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Meet the North Albion Collegiate Institute student who's headed to Harvard University

Azim Raheem has committed to playing at Harvard University on their men’s volleyball team and will receive financial aid over the course of his four years at the university.

Azim Raheem says being accepted to the school is 'a dream' he never imagined would come true

Volleyball athlete Azim Raheem says going to Harvard will be a life changing experience

CBC News Toronto

4 months ago
0:25
'Not many people will ever have the opportunity to go to Harvard and be able to say that they were at Harvard and were able to do great things at Harvard,' he says. (Richard Agecoutay/CBC) 0:25

Standing at six feet, seven inches, volleyball player Azim Raheem dominates on the court.

"I serve tough. I pick smart and I make smart shots," said Raheem. "My athletic ability is something that really allows me to do big things on the court and be able to detonate and terminate on balls."

With games and tournaments all being cancelled this past season because of the pandemic, the 17-year-old athlete and North Albion Collegiate Institute student hasn't had much of an opportunity to play this season.

Still, he managed to impress scouts at a tournament in Chicago this past January, just before the pandemic hit  — earning him a much coveted position on the volleyball team of an Ivy League university.

Raheem was asked to apply for early admissions to Harvard University and now, will not only be playing on the school's men's volleyball team, he'll also receive financial aid over the course of his four years of studies.

"I always wanted to go to Harvard. I always thought it would be cool. It was kind of like a little dream... But I never thought that they would approach me," Raheem told CBC News.

WATCH: Azim's mother describes the moment she found out her son was going to Harvard:

Maryam Raheem describes the moment she found out her son was going to Harvard University

CBC News Toronto

4 months ago
0:38
'You make me proud," said Azim Raheem's mother, Maryam Raheem, when she describes the moment she found her son was going to Harvard University. (Richard Agecoutay/CBC) 0:38

'That was kind of my big moment'

"That was kind of my big moment," Raheem said, going on to explain the Pakmen 17U — the Canadian team he was playing on during the Winter Volleyball Classic Tournament in Chicago — came in seventh overall in the 17 and under category among 43 teams. That qualified it to play in the US Nationals that spring, before they were cancelled.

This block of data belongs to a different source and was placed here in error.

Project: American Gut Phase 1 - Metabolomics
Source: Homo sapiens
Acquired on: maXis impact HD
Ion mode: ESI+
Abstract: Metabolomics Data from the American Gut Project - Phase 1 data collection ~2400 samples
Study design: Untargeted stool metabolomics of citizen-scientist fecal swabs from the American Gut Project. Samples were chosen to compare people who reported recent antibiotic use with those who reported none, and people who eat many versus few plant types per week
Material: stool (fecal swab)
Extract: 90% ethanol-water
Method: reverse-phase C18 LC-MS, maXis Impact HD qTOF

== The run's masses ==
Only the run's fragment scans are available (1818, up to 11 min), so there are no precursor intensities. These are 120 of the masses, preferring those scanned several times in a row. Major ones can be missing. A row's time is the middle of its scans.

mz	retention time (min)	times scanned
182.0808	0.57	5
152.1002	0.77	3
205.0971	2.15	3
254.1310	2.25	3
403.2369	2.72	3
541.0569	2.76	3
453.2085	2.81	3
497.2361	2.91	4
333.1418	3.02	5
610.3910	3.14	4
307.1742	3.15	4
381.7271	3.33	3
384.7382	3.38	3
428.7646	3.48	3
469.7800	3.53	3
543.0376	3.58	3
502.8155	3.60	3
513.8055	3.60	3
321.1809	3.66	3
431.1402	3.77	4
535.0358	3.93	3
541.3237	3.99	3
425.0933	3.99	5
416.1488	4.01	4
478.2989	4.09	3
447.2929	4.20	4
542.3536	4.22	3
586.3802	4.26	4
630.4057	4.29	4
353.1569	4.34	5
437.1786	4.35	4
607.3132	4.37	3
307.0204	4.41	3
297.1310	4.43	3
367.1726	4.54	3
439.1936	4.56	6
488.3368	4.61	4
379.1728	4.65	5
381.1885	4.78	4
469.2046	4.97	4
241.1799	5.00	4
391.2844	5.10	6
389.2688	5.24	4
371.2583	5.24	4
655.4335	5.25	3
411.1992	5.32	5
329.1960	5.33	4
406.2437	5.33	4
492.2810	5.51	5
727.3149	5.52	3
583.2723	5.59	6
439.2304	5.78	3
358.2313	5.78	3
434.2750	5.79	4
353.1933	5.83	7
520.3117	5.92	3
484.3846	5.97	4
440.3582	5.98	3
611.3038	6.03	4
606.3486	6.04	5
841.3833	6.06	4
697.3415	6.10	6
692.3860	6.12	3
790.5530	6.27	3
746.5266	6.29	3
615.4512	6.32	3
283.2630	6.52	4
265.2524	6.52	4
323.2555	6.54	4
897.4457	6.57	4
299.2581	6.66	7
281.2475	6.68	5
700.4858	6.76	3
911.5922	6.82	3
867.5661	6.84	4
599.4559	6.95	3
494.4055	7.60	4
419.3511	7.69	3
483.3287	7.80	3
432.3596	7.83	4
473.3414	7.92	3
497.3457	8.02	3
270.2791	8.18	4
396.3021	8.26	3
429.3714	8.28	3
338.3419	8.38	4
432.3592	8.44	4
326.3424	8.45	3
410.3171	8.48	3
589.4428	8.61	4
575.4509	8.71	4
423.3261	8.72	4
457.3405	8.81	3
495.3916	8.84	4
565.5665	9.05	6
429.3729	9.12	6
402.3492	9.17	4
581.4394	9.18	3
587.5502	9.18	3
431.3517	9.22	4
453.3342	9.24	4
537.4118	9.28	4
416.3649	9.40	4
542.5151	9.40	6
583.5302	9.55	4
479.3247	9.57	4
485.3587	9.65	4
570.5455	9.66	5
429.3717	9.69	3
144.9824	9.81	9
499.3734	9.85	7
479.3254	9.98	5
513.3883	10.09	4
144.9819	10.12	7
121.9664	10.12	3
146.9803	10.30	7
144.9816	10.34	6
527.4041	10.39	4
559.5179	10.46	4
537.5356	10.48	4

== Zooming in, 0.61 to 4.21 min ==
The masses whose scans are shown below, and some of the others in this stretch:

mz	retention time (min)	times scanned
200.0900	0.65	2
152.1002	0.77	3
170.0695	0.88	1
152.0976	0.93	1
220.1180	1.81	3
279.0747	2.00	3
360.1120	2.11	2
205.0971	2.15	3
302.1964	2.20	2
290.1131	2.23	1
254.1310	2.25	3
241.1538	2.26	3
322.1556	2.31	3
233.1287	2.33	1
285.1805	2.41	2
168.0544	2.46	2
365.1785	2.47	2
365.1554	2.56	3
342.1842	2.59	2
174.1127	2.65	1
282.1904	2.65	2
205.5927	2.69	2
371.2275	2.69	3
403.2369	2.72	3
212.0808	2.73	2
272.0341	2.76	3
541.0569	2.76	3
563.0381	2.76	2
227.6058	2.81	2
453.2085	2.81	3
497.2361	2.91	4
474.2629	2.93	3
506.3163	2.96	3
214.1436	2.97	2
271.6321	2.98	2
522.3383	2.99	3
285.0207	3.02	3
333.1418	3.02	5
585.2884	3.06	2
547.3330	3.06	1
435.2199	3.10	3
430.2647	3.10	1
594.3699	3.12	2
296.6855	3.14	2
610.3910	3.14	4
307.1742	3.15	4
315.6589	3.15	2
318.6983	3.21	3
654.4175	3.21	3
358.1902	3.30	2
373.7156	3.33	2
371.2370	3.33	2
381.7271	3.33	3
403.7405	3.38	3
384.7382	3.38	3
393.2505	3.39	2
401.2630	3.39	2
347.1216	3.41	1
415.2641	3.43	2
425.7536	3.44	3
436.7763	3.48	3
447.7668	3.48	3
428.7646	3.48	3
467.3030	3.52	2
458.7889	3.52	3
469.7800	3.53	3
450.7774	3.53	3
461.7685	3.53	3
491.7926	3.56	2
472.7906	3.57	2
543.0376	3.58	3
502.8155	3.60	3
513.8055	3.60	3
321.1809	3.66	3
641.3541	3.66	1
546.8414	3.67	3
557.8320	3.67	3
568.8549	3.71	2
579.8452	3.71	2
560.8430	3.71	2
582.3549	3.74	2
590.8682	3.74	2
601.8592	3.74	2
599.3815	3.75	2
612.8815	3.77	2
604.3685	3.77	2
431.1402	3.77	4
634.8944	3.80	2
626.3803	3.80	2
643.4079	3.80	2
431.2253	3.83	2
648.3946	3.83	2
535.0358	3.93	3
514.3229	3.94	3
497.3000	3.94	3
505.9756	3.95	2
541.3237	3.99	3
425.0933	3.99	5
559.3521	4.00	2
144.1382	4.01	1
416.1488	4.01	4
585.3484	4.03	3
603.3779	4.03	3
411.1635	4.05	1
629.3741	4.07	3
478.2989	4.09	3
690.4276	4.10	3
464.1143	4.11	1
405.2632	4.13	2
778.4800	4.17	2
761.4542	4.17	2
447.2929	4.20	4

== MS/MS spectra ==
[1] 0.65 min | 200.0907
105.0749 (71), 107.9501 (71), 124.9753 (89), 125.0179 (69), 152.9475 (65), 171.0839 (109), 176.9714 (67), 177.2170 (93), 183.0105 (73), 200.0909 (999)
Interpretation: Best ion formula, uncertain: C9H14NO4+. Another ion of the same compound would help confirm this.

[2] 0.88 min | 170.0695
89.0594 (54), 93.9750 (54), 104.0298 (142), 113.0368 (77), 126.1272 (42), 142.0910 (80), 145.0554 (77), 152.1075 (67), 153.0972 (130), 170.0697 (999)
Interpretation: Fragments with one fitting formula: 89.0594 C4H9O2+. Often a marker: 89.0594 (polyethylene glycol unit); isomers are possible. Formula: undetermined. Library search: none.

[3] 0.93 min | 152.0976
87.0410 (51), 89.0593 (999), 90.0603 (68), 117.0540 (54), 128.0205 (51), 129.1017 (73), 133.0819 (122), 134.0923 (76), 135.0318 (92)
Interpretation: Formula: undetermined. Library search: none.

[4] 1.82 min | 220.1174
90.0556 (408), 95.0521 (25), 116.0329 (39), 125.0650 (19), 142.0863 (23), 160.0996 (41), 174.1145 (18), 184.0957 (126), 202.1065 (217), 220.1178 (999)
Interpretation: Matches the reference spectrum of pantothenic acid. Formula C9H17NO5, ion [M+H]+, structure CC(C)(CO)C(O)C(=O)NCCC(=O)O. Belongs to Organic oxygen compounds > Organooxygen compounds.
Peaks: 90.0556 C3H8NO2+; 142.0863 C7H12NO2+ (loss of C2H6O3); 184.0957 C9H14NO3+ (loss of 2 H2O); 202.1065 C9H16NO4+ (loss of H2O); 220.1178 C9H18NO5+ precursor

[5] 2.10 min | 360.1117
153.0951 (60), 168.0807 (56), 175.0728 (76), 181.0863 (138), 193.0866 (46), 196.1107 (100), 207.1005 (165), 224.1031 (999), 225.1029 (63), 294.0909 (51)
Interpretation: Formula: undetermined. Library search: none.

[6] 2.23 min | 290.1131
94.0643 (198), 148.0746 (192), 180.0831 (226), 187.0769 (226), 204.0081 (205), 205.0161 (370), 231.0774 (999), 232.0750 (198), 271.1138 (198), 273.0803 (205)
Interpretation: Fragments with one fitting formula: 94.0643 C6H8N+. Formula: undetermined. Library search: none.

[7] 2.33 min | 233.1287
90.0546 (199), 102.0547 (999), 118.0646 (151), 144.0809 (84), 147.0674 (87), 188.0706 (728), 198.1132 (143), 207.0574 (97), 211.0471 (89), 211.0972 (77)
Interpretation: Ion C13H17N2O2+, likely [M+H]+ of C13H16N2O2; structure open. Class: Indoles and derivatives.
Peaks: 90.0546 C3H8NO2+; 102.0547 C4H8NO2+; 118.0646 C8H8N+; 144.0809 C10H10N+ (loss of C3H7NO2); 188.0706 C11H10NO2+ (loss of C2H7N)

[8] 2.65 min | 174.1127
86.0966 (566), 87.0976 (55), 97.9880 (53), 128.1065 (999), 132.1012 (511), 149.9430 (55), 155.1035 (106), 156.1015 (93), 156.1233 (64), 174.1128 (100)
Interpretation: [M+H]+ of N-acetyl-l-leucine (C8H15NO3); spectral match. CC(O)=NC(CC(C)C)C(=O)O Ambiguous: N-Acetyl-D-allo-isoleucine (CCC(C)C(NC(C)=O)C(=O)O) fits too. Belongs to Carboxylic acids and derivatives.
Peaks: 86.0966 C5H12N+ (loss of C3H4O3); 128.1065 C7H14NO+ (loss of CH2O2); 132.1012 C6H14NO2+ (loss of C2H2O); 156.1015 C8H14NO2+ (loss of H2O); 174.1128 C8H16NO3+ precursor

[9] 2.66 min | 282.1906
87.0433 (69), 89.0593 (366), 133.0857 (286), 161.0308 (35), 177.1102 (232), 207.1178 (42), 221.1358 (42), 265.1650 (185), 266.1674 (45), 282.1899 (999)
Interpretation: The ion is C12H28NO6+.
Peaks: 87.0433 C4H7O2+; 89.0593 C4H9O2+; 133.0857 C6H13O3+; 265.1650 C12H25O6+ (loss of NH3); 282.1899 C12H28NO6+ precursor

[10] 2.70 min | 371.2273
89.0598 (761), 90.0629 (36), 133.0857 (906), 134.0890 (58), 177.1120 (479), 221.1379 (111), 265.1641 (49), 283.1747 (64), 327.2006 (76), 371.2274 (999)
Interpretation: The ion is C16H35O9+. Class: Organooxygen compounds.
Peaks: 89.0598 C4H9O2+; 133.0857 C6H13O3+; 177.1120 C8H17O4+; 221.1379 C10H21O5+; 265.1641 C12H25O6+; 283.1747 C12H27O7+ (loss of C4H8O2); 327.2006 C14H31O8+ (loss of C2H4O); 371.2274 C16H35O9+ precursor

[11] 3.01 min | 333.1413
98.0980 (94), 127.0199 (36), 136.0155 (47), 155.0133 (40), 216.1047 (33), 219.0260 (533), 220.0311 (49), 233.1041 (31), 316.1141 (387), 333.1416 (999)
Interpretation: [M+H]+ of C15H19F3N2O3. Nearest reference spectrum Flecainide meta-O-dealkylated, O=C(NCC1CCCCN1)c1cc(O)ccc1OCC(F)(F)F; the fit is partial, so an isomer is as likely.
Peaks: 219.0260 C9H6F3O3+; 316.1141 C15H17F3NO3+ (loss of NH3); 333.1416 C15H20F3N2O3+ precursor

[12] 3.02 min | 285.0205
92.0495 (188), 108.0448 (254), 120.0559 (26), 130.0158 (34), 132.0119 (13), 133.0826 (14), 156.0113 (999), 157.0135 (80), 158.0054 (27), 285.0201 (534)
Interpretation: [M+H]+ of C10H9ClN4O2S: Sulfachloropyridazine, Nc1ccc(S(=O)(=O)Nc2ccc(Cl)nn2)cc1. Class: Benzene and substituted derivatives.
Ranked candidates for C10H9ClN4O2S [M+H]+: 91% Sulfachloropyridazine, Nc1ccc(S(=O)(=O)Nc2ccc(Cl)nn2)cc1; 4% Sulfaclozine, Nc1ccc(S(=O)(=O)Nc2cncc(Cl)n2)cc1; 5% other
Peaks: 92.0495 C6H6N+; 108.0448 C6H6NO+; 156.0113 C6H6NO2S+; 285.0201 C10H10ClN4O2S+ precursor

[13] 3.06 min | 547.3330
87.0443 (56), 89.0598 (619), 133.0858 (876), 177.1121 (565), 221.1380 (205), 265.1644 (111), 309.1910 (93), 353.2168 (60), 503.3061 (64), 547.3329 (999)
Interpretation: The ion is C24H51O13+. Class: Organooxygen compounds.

During the club season, Raheem plays for the Pakmen U17 team, but he also played for Team Ontario Black in the oldest age group of the provincial team and the U19 Youth National Team. 

Raheem's Pakmen U17 coach, Aleksandar Mamuzic says only very skilled players make it onto the youth national teams, making him an exceptional athlete.

"A lot of people think it's his physical ability, but it's his mental strength that helped him become a good leader," explained Mamuzic.

Mamuzic believes that over the past year Raheem stepped up as a leader on the team and was one of the main factors of the team's success that year, both in games and during practice.

'He tested close to gifted'

Raheem's high school coach, Fei Chan points out Raheem's academic standing — his straight A grades — and his leadership skills also set him apart. 

"There is a lot of focus on his athletic ability," said Chan, adding, "Remember he tested close to gifted." 

"What makes him outstanding is humility and his ability to lead by example and you can see it on the court everyone rallies around. They are looking up to him and when they see him busting his butt diving for the ball, they try as hard too," said Chan.

North Albion Collegiate Institute grade twelve student Azim Raheem has committed to playing on the men's volleyball team at Harvard University. (CBC News)

His mother, Maryam Raheem, says she had no doubt her son would make it into university.

But knowing he was accepted to one of the most prestigious schools in North America made it that much more special.

"He is hard working and humble," Maryam said, adding she's no longer worried about her son's future or having to pay for tuition. "Lots of weight off my shoulder now," she said.

Maryam says the family worked as a unit to support Raheem to make sure he made it to his tournaments, and that from coaches to mentors, the community stood behind them to make sure he had what he needed to play at all levels.

For Raheem's part, he recognizes his family has made sacrifices to make sure he had the chance to succeed and says he couldn't be more grateful for the support.

"All the years of like putting money and blood, sweat and tears into, like, really getting me through school getting me to and from volleyball practice," is not lost on him.

"It's extremely humbling simply because not everyone gets the opportunity to be around so many great people who seemingly only have such a small impact on your life. But all those small impacts over the course of time make a big impact on one's life, right?" said Raheem.

"Without them, I wouldn't be where I am today."


For more stories about the experiences of Black Canadians — from anti-Black racism to success stories within the Black community — check out Being Black in Canada, a CBC project Black Canadians can be proud of. You can read more stories here.

Maryam Raheem, Azim's mother, centre, with her oldest son, Abdul Raheem, left, and husband, Abdulrazak Raheem, right. (CBC News)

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